Consistent use of the same valid and reliable tool is necessary to compare results of an individual, of groups, and between different studies [4]. Therefore, international comparisons are and will be difficult to assess, as each country should adopt questionnaires for their international food habits and culture [24,30]. However, this questionnaire is, with permission, like many others [18,19,21], based on a recently developed and validated questionnaire [44] and considered the most recent standard for sports nutritional guidelines. Hence, it appears fair to assume that this ensures the best possible international comparability. A first survey with the final version of the GSNKQ-AC of different German national soccer youth teams (n = 72 female players, n = 63 male players) showed a nutritional knowledge score of 60 ± 15% (females: 68 ± 11% vs. males: 51 ± 14%, p < 0.001) (Van der Felden & Bauhaus, unpublished data). These scores are in line with scores found internationally, with a nutritional knowledge score of 51% for Australian Football players [45], 43% in youth academy players [46], 46 ± 12% in female Gaelic football players [47], and 58 ± 19% in division I college athletes, with females scoring higher than males (67 ± 16% vs. 46 ± 15%, p < 0.001) [48]. The correlation between nutritional status and nutritional knowledge can be determined by correlating the overall score with overall nutritional intake. Sub-sections can also be correlated (e.g., knowledge score on the topic “macronutrients” and actual intake of PROT, CHO, and fat). As athletes make their food choices inter alia based on nutrient composition, ingredient lists, allergens, and food labels, food and nutrition literacy are required [49]. It should still be considered that nutritional status is not only dependent on nutritional knowledge but also on behavioral, socioeconomic, and motivational aspects [1,50,51], which are not assessed by this questionnaire. In addition, correlating nutritional status and knowledge is challenging because of the social desirability bias of self-reported food intake and unintentional misreporting [52,53]. Therefore, the correlation between the nutritional knowledge scores and nutritional status poses a risk of bias. As the literature shows a relationship between athletes’ and their coaches’ nutritional knowledge [14], and athletes commonly mention their coaches as one of their main sources of nutritional advice [54,55], the questionnaire was validated in both groups independently of their sport.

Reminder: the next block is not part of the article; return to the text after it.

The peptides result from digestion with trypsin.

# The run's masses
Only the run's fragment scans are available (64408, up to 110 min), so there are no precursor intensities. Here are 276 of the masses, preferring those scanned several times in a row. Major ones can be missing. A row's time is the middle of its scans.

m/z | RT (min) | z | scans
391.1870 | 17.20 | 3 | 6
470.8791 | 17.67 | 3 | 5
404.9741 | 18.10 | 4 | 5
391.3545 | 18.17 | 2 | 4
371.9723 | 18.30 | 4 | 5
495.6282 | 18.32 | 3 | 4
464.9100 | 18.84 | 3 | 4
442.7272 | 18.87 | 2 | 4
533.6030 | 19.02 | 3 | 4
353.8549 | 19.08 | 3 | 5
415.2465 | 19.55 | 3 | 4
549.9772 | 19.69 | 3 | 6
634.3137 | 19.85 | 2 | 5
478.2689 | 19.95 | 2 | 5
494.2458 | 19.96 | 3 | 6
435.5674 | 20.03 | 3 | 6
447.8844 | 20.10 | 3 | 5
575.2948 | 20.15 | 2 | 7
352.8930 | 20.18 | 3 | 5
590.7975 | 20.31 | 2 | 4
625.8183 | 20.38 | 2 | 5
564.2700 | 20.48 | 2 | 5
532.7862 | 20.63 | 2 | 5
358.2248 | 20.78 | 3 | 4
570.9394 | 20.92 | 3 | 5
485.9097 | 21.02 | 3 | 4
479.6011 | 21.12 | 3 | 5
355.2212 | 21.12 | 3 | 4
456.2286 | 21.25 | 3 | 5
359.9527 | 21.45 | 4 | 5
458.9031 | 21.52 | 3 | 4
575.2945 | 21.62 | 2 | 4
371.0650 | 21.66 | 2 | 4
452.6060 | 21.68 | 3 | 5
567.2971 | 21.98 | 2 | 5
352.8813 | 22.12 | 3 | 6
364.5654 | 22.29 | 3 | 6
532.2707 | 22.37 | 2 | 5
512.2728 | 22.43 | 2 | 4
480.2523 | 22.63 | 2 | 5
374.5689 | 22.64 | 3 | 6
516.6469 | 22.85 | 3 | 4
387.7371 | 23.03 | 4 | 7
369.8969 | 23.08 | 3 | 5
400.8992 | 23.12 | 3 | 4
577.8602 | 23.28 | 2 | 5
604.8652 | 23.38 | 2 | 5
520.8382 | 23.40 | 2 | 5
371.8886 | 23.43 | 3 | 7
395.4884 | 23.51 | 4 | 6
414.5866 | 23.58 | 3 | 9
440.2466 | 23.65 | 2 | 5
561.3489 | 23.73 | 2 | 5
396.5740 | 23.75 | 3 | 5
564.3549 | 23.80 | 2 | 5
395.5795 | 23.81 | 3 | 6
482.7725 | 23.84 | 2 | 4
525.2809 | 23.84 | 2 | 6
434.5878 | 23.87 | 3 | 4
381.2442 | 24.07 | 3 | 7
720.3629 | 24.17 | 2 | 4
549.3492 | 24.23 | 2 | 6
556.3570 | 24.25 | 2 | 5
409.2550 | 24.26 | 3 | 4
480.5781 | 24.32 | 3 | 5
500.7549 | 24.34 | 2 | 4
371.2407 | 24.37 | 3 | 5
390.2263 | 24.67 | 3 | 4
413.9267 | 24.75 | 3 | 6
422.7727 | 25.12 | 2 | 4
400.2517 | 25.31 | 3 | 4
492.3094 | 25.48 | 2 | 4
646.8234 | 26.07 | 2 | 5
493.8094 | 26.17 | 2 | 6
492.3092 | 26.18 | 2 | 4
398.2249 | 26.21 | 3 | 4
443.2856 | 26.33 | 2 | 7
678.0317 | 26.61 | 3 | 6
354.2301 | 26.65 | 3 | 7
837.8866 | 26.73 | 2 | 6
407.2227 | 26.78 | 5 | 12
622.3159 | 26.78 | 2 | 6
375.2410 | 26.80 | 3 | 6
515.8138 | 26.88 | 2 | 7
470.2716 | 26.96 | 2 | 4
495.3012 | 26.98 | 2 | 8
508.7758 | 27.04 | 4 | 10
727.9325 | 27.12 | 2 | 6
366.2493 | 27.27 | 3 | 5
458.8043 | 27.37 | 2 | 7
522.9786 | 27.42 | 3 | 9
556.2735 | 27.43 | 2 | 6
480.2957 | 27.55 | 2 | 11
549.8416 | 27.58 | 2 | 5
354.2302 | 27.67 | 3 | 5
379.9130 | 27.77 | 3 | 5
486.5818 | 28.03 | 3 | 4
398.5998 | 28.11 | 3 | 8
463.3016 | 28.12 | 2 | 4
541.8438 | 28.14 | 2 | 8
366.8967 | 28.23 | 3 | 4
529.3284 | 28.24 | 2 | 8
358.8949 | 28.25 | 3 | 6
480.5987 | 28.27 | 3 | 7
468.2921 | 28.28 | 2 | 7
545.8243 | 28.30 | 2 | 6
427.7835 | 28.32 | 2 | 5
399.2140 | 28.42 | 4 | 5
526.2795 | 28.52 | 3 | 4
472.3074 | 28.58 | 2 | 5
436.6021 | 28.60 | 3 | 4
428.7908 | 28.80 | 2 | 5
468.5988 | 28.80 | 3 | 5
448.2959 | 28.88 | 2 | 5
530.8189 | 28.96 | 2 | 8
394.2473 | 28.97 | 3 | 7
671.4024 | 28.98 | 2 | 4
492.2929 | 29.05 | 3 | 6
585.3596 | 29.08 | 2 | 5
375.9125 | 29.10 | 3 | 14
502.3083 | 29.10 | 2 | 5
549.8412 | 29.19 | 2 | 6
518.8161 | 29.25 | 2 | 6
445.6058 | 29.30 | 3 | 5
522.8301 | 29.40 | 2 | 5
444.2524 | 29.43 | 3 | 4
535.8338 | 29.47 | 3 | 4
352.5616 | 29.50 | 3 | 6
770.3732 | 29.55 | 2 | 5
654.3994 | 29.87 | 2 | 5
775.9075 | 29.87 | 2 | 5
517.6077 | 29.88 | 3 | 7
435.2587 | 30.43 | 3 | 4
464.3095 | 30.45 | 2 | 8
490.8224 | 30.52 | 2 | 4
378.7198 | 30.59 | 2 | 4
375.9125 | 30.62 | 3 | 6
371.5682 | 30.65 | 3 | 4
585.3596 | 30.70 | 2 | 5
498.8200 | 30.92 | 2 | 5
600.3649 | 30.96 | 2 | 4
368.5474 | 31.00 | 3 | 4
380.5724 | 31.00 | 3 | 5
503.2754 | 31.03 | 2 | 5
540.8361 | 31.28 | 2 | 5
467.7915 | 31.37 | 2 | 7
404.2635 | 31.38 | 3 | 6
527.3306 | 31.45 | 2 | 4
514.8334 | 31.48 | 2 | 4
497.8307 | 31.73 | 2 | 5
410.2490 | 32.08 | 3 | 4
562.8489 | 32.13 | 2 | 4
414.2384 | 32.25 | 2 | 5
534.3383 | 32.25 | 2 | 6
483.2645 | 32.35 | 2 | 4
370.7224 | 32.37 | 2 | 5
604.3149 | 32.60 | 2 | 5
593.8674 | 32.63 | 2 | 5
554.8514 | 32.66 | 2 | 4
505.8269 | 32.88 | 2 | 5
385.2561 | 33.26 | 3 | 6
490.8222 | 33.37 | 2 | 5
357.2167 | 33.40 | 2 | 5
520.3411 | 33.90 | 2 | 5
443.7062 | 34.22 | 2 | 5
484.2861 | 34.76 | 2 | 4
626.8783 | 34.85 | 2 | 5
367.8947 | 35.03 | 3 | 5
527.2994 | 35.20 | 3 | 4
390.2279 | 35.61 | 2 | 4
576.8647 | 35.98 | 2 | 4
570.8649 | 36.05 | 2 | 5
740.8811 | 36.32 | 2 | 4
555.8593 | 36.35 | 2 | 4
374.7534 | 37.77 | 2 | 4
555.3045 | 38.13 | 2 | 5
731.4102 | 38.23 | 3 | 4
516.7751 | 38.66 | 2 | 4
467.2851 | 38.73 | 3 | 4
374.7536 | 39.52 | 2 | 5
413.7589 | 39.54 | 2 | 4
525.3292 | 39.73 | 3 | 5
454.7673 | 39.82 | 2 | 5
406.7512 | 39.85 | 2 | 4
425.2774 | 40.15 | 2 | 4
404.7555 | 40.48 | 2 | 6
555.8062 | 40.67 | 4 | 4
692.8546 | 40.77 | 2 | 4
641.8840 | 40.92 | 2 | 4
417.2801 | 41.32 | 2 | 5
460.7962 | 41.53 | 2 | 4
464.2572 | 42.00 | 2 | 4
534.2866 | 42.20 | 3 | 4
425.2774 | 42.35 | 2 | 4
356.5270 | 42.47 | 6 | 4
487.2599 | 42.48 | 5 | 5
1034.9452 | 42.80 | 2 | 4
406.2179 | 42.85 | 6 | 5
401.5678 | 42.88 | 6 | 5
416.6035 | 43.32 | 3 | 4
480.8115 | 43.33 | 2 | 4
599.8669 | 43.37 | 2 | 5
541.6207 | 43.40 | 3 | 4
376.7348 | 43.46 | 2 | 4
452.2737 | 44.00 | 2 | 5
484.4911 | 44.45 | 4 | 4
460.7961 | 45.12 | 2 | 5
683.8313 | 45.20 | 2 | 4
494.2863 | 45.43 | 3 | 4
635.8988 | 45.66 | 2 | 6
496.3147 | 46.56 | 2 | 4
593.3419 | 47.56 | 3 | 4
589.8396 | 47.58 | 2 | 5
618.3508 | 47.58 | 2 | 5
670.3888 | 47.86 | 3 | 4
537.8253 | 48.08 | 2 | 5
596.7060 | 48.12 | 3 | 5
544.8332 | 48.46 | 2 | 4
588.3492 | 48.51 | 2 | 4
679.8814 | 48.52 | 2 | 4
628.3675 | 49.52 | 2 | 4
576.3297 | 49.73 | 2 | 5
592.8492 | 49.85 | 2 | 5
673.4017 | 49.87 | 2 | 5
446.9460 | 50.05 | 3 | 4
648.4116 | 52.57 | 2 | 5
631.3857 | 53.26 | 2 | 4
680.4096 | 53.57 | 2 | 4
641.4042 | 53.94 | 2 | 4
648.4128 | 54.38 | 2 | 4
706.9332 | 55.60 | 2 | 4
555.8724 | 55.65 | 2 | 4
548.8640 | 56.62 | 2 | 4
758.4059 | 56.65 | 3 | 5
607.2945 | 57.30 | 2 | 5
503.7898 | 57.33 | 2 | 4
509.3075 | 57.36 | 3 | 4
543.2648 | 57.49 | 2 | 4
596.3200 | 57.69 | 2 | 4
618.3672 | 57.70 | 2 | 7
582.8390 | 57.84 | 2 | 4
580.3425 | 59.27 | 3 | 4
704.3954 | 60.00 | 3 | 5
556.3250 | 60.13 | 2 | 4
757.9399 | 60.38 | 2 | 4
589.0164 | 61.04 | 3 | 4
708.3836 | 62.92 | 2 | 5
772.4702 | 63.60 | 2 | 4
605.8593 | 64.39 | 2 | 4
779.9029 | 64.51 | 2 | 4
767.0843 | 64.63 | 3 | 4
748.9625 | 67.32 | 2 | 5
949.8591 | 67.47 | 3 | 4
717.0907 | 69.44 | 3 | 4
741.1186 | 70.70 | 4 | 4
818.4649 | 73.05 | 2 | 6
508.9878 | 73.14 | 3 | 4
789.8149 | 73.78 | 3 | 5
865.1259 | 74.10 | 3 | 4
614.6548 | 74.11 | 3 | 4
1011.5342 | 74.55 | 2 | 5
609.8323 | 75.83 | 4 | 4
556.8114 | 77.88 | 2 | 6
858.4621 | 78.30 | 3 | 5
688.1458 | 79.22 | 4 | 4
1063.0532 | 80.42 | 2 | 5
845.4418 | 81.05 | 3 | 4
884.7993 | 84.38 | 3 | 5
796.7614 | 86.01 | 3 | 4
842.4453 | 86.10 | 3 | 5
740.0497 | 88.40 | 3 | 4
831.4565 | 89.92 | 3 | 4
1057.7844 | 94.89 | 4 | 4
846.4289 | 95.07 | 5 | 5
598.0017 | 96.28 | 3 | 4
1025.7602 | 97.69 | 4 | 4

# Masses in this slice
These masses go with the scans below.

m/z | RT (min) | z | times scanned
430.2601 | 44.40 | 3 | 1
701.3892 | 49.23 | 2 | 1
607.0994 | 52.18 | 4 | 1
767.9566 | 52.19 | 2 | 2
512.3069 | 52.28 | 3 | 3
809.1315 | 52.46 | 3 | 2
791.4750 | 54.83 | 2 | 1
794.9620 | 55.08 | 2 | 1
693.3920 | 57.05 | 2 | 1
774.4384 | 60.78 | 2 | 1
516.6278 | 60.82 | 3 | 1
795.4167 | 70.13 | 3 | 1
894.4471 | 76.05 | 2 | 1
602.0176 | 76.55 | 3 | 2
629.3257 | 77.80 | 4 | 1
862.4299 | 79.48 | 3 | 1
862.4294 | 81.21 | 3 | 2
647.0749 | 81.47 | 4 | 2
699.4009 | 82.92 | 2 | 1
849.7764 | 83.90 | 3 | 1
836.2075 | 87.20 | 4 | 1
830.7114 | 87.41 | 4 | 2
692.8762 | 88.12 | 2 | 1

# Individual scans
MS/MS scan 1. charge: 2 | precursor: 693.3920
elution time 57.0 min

4.3. Limitations

The sample of athletes of the present validation is skewed towards track and field as well as wrestling athletes. The sample was intended to be more heterogenous. Therefore, the questionnaire was sent to individual athletes and intermittent-based sport teams such as hockey, handball, and badminton. After sending several reminders, the quantity and quality of responses was low in these sports. The aforementioned survey in the German national soccer youth teams confirmed this tendency towards low responsiveness. The survey link was sent out to ten national youth teams in total. Only 135 of circa 250 players fully answered the survey. In the national youth team’s survey, interest in and attitude towards sports nutrition were added as questions at the end of the questionnaire. Only 66% of this sample indicated that they were interested in sports nutrition, although 84% believe that sports nutrition has a crucial impact on performance (van der Felden & Bauhaus, unpublished data). In contrast, four players believe that nutrition has no impact at all. Similar data could not be found. Challenges in assessing nutritional knowledge data and relatively low interest in nutrition in team sports athletes, particularly in soccer players, are described elsewhere [21]. The relatively low interest in sports nutrition might explain the present validation sample despite the attempt to include various sports.

5. Conclusions

In conclusion, a validation model for nutritional knowledge questionnaires is presented and considered fit-for-purpose, as demonstrated by the development of a new General and Sports Nutritional Knowledge Questionnaire for Athletes and Coaches for German speaking participants. The questionnaire allows assessment of knowledge gaps concerning the following topics in athletes’ nutrition: energy balance, weight management, macronutrient recommendations on a daily basis and nutrient timing for athletes, micronutrients, hydration management and fluid intake, and dietary supplements. Each section is conceptualized in a way that knowledge about recommendations and knowledge about foods and their nutritional value is assessed. The questionnaire is applicable to status quo assessments and can further be used for longitudinal assessments (e.g., development of knowledge after a year) of natively German-speaking athletes and coaches. The validated survey form should be used as it is or with minimal modifications, as described by elsewhere [22]. Further questions can be added at the end.